The outer surface of the tlattened portion 2 and the -tlanges 3 and 4 are ycovered with a relatively thin layer of silver 8, or other metal softer than steel, of a thickness of the order of 0.010 inch or les-s, desirably at least 0.003 inch. This coating may be laid down by electroplating or by chemical deposition, as is convenient.
The soft metal coating has three functions. Under high contact lpressure between two contacting surfaces, the attractive force of surface atoms therein is quite high when the distance between the surfaces is small, of the order of l to 3 A. If the surfaces are made to move relative to each other under such conditions, a tearing action will occur, which may result in .galling. Also, a yform. of corrosion wear may be caused by internal triction, induced Aby vibration. This has -been called fret- The soft metal coating prevents these conditions. It will prevent fusion or welding because of the difference in melting point between silver and steel, and it also will prevent oxidation or corrosion. The soft metal coating also supplies the plastic deformation lacking in stainless steel, and assists in making a tighter seal. A leakproo'f` seal is Obtained even it the closure surface is -blemished by scratches or uneven portions. This seal is made leakproof in assembly by the elastomeric core, and once made is maintained leakproof until the closure is disassembled, even if the core is destroyed at the temperatures to which the element is subjected.
The flanges 3 and 4 may have Iany desired angle of from about 5 to about 45 to the plane of the element, but usually this angle will not `exceed about 20. The The angle and length of the base and ilanges may `he such that the anges are compressed when the element is put in sealing position, so that in use the element will be in prestressed condition. In such a case, the overall spread across the outside of the llanges is .greater than the dimensions of the space allotted for the sealing element. This, however, is not essential when the resilient material extends beyond and is thicker than the shell itself, as shown in FIGURE 1, Resistance to -deilection inwardly of the flanges 3 and 4 is provided by the 4resilient core 5, and the core thus is essential in seating the flanges firmly in sealing relationship against the surfaces of the closure at the time of assembly. Once seated, the soft metal coating maintains the seal leakproof.
yWhile as shown the flanges 3 and 4 are of slightly lesser thickness than the end portion 2, in order to provide greater flexibility, this is not essential, and the flanges 3 and 4 may have a greater or lesser thickness than the end portion, according to the need.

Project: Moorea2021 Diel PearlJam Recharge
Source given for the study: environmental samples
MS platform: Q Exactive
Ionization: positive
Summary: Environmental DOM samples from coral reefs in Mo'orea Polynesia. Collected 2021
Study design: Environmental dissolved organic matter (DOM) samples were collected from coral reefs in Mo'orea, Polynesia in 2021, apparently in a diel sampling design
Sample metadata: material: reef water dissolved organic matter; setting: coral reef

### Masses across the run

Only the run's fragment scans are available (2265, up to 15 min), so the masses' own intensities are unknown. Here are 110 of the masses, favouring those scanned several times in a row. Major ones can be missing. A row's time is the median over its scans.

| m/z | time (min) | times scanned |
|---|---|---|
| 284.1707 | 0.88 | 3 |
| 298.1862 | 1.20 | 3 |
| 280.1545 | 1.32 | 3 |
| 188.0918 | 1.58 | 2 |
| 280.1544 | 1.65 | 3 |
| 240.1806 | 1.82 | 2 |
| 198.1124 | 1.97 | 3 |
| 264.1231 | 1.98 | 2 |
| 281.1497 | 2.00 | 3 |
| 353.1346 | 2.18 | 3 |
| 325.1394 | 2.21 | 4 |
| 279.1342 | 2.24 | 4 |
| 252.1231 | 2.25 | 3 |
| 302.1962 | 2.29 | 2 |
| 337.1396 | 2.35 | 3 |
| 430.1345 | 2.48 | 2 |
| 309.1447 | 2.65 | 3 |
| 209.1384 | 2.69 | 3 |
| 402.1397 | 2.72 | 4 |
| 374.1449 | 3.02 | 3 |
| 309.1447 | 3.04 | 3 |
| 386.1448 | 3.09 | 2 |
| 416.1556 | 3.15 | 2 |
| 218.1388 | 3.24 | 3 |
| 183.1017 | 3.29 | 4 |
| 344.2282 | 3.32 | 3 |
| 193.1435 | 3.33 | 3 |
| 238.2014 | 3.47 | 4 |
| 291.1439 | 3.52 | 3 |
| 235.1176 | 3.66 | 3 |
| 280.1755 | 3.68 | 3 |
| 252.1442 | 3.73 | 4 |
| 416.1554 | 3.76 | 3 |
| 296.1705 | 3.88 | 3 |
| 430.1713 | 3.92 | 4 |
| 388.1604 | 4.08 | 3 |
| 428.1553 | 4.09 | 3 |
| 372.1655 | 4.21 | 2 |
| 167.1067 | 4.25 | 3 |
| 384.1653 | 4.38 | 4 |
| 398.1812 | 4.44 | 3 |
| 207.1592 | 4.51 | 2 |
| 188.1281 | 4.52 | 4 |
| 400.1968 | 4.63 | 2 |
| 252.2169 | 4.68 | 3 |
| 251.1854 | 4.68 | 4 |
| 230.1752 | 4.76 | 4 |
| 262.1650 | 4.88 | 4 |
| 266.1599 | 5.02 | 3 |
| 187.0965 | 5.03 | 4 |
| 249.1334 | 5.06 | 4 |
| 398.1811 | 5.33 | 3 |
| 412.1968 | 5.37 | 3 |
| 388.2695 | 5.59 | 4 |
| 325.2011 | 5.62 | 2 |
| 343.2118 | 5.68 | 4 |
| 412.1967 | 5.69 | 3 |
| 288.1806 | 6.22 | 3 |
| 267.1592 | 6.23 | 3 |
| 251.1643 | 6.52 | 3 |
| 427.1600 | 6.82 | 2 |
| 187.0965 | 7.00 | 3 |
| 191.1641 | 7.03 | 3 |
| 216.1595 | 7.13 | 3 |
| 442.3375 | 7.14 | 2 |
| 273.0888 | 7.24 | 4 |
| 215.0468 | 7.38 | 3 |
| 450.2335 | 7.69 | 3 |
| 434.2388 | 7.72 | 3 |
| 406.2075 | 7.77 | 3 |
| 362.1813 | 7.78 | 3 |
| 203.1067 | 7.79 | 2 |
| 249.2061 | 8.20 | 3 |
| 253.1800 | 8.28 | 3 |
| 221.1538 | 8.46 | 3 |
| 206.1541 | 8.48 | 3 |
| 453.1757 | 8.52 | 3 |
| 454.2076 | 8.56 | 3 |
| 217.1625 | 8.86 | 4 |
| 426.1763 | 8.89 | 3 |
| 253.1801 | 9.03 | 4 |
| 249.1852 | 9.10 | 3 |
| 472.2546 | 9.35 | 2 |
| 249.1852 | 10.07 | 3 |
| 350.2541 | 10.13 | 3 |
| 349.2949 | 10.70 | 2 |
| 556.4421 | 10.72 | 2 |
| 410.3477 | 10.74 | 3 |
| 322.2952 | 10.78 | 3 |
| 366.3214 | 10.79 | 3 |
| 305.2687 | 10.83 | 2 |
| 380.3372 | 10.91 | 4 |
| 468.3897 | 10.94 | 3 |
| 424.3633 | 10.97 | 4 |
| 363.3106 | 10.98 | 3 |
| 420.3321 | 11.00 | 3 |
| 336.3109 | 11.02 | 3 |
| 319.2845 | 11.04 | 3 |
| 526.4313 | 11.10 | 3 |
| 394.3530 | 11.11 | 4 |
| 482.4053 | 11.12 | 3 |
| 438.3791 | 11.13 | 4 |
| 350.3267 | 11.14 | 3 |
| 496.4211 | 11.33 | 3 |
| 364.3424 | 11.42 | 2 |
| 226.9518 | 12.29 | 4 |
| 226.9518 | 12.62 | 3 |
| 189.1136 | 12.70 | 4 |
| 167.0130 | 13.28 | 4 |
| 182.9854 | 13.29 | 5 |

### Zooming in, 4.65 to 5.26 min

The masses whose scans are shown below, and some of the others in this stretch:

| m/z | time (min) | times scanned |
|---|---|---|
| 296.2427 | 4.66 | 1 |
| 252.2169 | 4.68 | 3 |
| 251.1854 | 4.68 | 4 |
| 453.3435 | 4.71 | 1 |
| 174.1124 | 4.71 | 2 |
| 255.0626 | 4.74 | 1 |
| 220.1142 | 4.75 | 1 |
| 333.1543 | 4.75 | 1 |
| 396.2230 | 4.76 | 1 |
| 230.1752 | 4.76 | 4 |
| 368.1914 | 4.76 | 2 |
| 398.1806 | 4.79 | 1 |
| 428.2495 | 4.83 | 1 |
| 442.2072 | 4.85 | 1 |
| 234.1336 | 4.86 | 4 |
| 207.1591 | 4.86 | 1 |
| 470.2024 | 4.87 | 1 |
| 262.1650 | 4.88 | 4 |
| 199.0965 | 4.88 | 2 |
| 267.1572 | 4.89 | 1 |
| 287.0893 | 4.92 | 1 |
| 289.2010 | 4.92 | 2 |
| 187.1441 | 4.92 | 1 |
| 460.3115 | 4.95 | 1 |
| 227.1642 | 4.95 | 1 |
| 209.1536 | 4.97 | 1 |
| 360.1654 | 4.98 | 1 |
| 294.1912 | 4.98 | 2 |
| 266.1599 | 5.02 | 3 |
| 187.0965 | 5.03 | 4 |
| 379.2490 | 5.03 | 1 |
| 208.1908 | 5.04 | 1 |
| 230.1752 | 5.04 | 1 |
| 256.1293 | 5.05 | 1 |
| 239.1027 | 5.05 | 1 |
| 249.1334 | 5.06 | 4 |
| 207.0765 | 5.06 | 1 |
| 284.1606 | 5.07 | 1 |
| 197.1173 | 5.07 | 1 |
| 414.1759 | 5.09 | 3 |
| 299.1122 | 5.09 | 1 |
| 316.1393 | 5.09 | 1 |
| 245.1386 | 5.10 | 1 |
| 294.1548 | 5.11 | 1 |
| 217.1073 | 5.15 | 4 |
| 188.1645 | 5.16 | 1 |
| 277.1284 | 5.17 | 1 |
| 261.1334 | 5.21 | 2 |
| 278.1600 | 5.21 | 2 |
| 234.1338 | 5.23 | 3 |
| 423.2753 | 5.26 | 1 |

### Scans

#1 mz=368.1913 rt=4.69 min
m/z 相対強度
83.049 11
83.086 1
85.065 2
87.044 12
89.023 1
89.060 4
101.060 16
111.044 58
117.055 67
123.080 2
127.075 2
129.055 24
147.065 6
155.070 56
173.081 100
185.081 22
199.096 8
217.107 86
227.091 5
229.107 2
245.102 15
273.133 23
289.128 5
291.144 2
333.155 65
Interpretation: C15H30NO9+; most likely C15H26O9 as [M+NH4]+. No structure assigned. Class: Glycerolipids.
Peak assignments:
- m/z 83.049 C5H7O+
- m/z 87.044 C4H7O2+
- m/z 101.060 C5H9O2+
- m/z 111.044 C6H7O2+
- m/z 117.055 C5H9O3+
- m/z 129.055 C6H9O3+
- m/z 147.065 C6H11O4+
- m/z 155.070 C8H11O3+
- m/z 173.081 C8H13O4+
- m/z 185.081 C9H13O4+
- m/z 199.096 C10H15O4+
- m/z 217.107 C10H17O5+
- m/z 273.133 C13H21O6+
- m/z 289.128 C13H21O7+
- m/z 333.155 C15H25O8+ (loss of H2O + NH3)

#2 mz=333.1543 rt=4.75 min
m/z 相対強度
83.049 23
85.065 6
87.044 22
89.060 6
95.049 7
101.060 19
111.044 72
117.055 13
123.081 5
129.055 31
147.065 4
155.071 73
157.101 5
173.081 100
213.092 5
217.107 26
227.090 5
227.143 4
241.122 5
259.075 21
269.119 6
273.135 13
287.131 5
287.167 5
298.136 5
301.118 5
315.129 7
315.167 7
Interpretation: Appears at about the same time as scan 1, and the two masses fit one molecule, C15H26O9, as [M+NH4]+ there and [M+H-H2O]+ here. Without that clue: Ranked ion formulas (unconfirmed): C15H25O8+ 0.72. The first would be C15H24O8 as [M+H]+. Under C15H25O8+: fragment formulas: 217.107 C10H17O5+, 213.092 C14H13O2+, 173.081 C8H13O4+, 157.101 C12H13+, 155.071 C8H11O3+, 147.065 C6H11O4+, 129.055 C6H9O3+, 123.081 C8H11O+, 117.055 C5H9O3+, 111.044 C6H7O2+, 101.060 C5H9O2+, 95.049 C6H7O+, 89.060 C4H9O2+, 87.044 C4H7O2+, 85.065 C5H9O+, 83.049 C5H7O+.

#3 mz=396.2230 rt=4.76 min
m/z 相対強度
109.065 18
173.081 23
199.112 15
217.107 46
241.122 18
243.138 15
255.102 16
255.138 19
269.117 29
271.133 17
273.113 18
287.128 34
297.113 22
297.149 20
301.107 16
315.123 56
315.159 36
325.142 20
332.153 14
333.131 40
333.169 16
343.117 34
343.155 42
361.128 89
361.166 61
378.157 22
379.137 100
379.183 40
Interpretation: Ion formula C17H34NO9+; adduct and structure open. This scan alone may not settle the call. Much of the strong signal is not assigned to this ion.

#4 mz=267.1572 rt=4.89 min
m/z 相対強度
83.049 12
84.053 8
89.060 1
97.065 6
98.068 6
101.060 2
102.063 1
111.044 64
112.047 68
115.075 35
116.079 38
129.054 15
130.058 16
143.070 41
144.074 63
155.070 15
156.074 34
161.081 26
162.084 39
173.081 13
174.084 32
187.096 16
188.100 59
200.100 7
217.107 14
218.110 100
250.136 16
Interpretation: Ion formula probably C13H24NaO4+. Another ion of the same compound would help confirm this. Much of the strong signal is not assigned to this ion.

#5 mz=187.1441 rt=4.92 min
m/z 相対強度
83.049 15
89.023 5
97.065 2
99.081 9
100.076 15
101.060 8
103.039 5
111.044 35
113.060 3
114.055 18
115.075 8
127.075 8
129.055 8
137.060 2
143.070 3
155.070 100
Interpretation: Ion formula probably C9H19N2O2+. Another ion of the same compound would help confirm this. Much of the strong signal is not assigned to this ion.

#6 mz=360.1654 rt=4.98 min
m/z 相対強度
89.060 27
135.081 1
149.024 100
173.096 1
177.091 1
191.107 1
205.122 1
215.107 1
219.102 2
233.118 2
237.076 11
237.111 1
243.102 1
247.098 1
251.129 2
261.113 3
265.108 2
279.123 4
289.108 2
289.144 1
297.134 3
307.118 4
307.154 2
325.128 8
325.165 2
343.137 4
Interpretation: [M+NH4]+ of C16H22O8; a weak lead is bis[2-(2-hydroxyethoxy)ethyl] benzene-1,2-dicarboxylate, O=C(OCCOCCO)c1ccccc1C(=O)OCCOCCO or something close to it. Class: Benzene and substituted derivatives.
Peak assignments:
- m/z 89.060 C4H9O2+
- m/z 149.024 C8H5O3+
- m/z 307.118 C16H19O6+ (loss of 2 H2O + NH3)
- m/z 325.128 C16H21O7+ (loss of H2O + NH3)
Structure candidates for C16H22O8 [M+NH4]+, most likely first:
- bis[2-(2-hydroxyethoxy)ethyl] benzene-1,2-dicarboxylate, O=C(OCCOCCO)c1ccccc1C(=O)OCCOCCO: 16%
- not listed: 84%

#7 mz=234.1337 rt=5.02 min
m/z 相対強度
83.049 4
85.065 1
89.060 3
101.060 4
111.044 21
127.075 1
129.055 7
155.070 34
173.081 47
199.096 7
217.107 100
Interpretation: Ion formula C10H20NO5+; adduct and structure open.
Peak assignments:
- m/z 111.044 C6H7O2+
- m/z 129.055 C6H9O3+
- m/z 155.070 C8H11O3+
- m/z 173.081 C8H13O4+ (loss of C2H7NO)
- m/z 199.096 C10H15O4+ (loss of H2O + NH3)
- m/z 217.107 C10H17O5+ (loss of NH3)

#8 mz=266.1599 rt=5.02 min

The element shell can be formed of any type of stainless steel, such, for example, as Stainless Steels Nos. 301, 302, 302B, 303, 308, 309, 312, 315,316, 317, 330,406,416, 418, 42OF, 440 and 502. The composition of these alloys is given in Chemical Engineers Handbook, section 18, Table III, pages Z119-2121 (2nd edition 1941.)
The soft metal coating can be of any metal softer than the steel shell. Silver is preferred, lbut other soft metals that are inert under the operating conditions can be used, such as tin, gold, cadmium, and mixtures of alloys thereof, such as tin-silver and tin-gold.
The core portion is desirably formed of resilient or elastomeric material, resistant to destruction under the operating conditions, such as fluorocarbon rubber (Viton A or Kel-F Elastomer), butyl rubber, fluorinated butyl acrylate (Poly FBA), polyacrylic rubber (Acrylon, Hycar 4021), chlorosulfonated polyethylene (Hypalon S-Z), polysulfide rubber (Thiokol), silicone rubber, chloroprene, polychlorotrifluoroethylene (Kel-F) and polytetrauoroethylene (Teflon). The core will usually withstand temperatures above its rated softening point, if the exposure time is brief, because of the time required for destruction, but even if the core is destroyed, the seal is not broken, and the element can be replaced after disassembling.
The filter unit of FIGURES 2 to 5, inclusive, comprises a head portion provided with inlet 11 and outlet 12 passages for flow of liquid through the unit. The inlet passage 11 opens into the outer of a pair of concentric passages 13 and 19 in the central portion of the head, and the outlet passage extends from the inner 19 of these passages. Both passages communicate directly to the lter bowl 14, which is threaded on a dependent por tion 15 of the head, on either side of filter .element 16 disposed in the bowl. The filter element is attached by a ring 17 to the wall 18 between the concentric passages 13 and 19. The inner concentric passage 19 opens into the interior of the filter element l16.